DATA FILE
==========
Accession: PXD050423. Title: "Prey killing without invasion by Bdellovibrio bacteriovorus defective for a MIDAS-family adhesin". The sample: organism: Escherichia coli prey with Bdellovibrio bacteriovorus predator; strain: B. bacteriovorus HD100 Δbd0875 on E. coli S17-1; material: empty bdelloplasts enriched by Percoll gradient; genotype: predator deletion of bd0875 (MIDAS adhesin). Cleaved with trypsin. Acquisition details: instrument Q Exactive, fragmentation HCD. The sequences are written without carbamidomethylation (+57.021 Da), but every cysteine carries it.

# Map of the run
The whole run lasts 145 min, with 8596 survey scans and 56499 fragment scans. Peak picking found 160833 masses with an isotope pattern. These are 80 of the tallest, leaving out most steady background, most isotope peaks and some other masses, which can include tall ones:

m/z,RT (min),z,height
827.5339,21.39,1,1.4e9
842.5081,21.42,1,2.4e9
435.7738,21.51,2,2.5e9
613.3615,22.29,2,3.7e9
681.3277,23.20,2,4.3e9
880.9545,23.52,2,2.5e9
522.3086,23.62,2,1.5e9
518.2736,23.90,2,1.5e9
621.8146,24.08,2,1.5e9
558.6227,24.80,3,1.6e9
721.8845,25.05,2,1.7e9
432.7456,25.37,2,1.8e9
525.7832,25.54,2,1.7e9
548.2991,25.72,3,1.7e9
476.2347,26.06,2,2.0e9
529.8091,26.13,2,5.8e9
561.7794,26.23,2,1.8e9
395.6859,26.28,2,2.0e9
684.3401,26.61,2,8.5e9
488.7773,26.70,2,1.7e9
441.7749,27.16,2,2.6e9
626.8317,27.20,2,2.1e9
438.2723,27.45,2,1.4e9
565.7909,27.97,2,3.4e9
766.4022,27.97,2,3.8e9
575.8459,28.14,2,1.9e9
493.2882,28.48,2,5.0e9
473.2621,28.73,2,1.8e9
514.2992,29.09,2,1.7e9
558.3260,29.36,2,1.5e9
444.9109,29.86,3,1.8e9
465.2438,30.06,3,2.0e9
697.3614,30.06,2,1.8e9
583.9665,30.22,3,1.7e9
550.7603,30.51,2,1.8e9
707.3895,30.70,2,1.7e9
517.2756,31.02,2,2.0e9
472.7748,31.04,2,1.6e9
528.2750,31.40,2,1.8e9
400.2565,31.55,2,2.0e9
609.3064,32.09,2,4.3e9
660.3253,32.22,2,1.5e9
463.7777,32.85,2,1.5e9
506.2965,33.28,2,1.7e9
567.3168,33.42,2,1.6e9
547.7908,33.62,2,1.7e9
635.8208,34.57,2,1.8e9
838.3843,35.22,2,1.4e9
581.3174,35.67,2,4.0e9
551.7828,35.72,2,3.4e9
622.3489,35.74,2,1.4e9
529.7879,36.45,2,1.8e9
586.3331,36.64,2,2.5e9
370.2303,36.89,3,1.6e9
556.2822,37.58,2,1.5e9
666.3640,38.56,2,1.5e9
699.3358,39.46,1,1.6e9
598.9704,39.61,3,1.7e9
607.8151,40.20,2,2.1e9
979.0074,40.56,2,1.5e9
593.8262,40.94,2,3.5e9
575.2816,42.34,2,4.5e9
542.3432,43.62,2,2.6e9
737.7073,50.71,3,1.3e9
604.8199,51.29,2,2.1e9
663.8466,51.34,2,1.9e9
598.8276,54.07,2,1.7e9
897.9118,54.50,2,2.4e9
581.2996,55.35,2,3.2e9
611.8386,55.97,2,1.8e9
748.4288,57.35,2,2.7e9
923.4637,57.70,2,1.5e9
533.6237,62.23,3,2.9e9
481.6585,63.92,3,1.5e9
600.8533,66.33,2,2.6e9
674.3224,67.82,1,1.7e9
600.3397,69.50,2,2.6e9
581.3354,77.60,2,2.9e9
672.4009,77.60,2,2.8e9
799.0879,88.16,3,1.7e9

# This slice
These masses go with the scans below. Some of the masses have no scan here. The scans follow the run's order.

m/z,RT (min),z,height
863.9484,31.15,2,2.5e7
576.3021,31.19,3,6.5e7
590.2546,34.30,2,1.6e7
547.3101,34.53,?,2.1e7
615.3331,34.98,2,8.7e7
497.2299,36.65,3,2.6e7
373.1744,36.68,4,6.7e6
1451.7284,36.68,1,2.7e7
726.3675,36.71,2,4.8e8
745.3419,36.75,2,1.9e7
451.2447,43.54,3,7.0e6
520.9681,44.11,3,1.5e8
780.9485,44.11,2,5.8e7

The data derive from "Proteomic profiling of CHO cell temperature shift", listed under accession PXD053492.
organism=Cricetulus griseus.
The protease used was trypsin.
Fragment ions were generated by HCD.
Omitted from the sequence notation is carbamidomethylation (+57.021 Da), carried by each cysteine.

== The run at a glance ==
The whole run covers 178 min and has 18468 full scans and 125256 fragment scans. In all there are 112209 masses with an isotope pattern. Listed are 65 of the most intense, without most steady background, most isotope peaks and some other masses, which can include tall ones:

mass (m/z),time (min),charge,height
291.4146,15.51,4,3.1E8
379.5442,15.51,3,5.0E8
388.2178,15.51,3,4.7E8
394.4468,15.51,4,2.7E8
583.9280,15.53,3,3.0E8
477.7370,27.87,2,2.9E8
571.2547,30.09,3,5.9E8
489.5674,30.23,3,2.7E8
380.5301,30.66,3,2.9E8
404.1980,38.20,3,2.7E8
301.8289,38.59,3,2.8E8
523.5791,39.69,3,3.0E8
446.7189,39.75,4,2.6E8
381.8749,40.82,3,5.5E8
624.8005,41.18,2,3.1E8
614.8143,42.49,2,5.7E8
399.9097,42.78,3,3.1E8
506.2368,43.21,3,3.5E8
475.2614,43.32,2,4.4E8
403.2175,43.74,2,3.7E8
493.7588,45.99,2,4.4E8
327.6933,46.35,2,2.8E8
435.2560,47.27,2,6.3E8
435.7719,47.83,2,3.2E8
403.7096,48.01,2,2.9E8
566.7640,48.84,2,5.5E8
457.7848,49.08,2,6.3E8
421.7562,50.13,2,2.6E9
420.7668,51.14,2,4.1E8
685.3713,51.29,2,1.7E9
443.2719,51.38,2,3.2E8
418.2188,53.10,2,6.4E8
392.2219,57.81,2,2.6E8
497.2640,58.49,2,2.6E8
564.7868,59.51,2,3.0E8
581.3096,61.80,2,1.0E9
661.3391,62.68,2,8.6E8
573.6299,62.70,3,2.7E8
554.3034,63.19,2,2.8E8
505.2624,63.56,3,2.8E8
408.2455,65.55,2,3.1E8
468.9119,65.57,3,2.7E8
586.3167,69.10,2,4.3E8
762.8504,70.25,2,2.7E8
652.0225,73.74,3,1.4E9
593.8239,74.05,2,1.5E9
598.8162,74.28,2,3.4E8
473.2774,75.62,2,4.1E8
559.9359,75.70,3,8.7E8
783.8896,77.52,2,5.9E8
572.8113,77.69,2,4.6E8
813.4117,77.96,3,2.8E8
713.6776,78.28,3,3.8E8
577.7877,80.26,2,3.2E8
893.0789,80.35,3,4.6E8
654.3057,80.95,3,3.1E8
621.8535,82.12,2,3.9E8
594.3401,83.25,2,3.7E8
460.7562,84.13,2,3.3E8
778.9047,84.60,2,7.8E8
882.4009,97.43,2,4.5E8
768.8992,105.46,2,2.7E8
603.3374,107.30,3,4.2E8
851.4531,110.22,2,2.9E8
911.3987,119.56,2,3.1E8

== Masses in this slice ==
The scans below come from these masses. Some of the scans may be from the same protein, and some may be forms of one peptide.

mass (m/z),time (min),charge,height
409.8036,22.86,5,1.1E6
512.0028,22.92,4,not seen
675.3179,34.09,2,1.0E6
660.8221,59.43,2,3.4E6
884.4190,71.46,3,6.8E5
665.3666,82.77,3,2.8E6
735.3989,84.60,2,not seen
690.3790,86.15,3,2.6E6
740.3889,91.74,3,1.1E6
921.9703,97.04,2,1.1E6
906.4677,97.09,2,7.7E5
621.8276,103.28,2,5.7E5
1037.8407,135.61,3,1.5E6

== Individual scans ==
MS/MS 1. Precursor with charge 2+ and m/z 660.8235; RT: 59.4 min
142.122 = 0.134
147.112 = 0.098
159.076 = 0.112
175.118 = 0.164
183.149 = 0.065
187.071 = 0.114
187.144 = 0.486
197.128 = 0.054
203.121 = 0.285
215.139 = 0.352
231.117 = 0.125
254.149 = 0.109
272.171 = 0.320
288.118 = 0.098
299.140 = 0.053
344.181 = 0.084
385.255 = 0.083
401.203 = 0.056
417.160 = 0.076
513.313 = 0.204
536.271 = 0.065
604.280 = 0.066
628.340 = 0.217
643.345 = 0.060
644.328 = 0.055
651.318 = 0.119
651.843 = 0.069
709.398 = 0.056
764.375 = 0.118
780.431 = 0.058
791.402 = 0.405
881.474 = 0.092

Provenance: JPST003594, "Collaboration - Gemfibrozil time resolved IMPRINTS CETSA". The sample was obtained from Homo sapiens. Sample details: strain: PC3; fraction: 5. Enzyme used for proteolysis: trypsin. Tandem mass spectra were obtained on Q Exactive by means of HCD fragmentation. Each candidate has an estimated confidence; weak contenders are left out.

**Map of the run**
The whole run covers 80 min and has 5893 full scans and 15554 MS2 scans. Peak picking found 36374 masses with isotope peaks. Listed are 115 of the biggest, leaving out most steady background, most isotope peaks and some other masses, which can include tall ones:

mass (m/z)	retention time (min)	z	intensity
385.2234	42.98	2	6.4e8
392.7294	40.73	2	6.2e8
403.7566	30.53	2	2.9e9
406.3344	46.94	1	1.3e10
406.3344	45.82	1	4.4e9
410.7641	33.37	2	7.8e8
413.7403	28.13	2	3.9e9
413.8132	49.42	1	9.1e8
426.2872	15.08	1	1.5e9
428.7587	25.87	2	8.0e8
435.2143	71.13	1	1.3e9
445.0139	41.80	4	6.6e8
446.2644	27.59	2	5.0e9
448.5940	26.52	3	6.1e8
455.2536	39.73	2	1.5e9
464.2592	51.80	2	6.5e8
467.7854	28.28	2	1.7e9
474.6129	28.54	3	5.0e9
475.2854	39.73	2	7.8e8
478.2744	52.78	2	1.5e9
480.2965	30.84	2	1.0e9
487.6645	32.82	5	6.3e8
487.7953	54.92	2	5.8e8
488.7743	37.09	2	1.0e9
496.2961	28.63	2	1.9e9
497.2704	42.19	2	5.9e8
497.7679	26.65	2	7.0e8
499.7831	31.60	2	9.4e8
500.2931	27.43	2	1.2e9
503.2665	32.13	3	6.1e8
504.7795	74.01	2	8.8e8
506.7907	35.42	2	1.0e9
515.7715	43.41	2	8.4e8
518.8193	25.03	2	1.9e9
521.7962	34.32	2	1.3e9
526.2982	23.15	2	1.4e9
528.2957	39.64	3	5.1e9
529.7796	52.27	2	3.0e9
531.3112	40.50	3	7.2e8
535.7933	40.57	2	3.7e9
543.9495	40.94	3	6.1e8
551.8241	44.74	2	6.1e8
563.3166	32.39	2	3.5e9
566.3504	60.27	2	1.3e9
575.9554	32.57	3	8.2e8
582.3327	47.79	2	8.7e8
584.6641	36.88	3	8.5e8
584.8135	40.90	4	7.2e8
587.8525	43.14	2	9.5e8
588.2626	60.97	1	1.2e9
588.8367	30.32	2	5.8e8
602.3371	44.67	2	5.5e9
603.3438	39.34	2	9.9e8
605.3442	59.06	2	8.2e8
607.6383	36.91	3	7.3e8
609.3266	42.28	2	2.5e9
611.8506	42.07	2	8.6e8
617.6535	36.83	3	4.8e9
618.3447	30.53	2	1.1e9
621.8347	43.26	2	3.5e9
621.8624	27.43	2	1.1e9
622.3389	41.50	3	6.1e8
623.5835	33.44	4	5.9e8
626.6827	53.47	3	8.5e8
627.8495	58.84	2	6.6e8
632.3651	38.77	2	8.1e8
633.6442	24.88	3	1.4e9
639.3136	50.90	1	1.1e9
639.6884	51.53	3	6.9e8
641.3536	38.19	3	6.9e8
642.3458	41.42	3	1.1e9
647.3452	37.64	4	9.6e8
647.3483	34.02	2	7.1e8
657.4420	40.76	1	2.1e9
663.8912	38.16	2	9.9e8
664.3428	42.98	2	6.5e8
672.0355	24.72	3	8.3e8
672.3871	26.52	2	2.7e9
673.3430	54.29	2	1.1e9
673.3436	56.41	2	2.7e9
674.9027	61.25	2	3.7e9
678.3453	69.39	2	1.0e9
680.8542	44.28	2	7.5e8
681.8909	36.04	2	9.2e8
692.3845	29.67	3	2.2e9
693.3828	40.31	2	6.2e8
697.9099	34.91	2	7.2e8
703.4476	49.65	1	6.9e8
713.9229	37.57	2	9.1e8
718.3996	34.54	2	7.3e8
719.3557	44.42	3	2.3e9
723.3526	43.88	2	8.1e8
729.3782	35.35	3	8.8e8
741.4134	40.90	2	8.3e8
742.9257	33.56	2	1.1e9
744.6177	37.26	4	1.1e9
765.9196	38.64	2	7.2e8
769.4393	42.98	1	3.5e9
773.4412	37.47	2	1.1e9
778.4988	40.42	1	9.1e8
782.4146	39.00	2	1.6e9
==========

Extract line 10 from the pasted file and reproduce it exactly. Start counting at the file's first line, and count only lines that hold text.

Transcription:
880.9545,23.52,2,2.5e9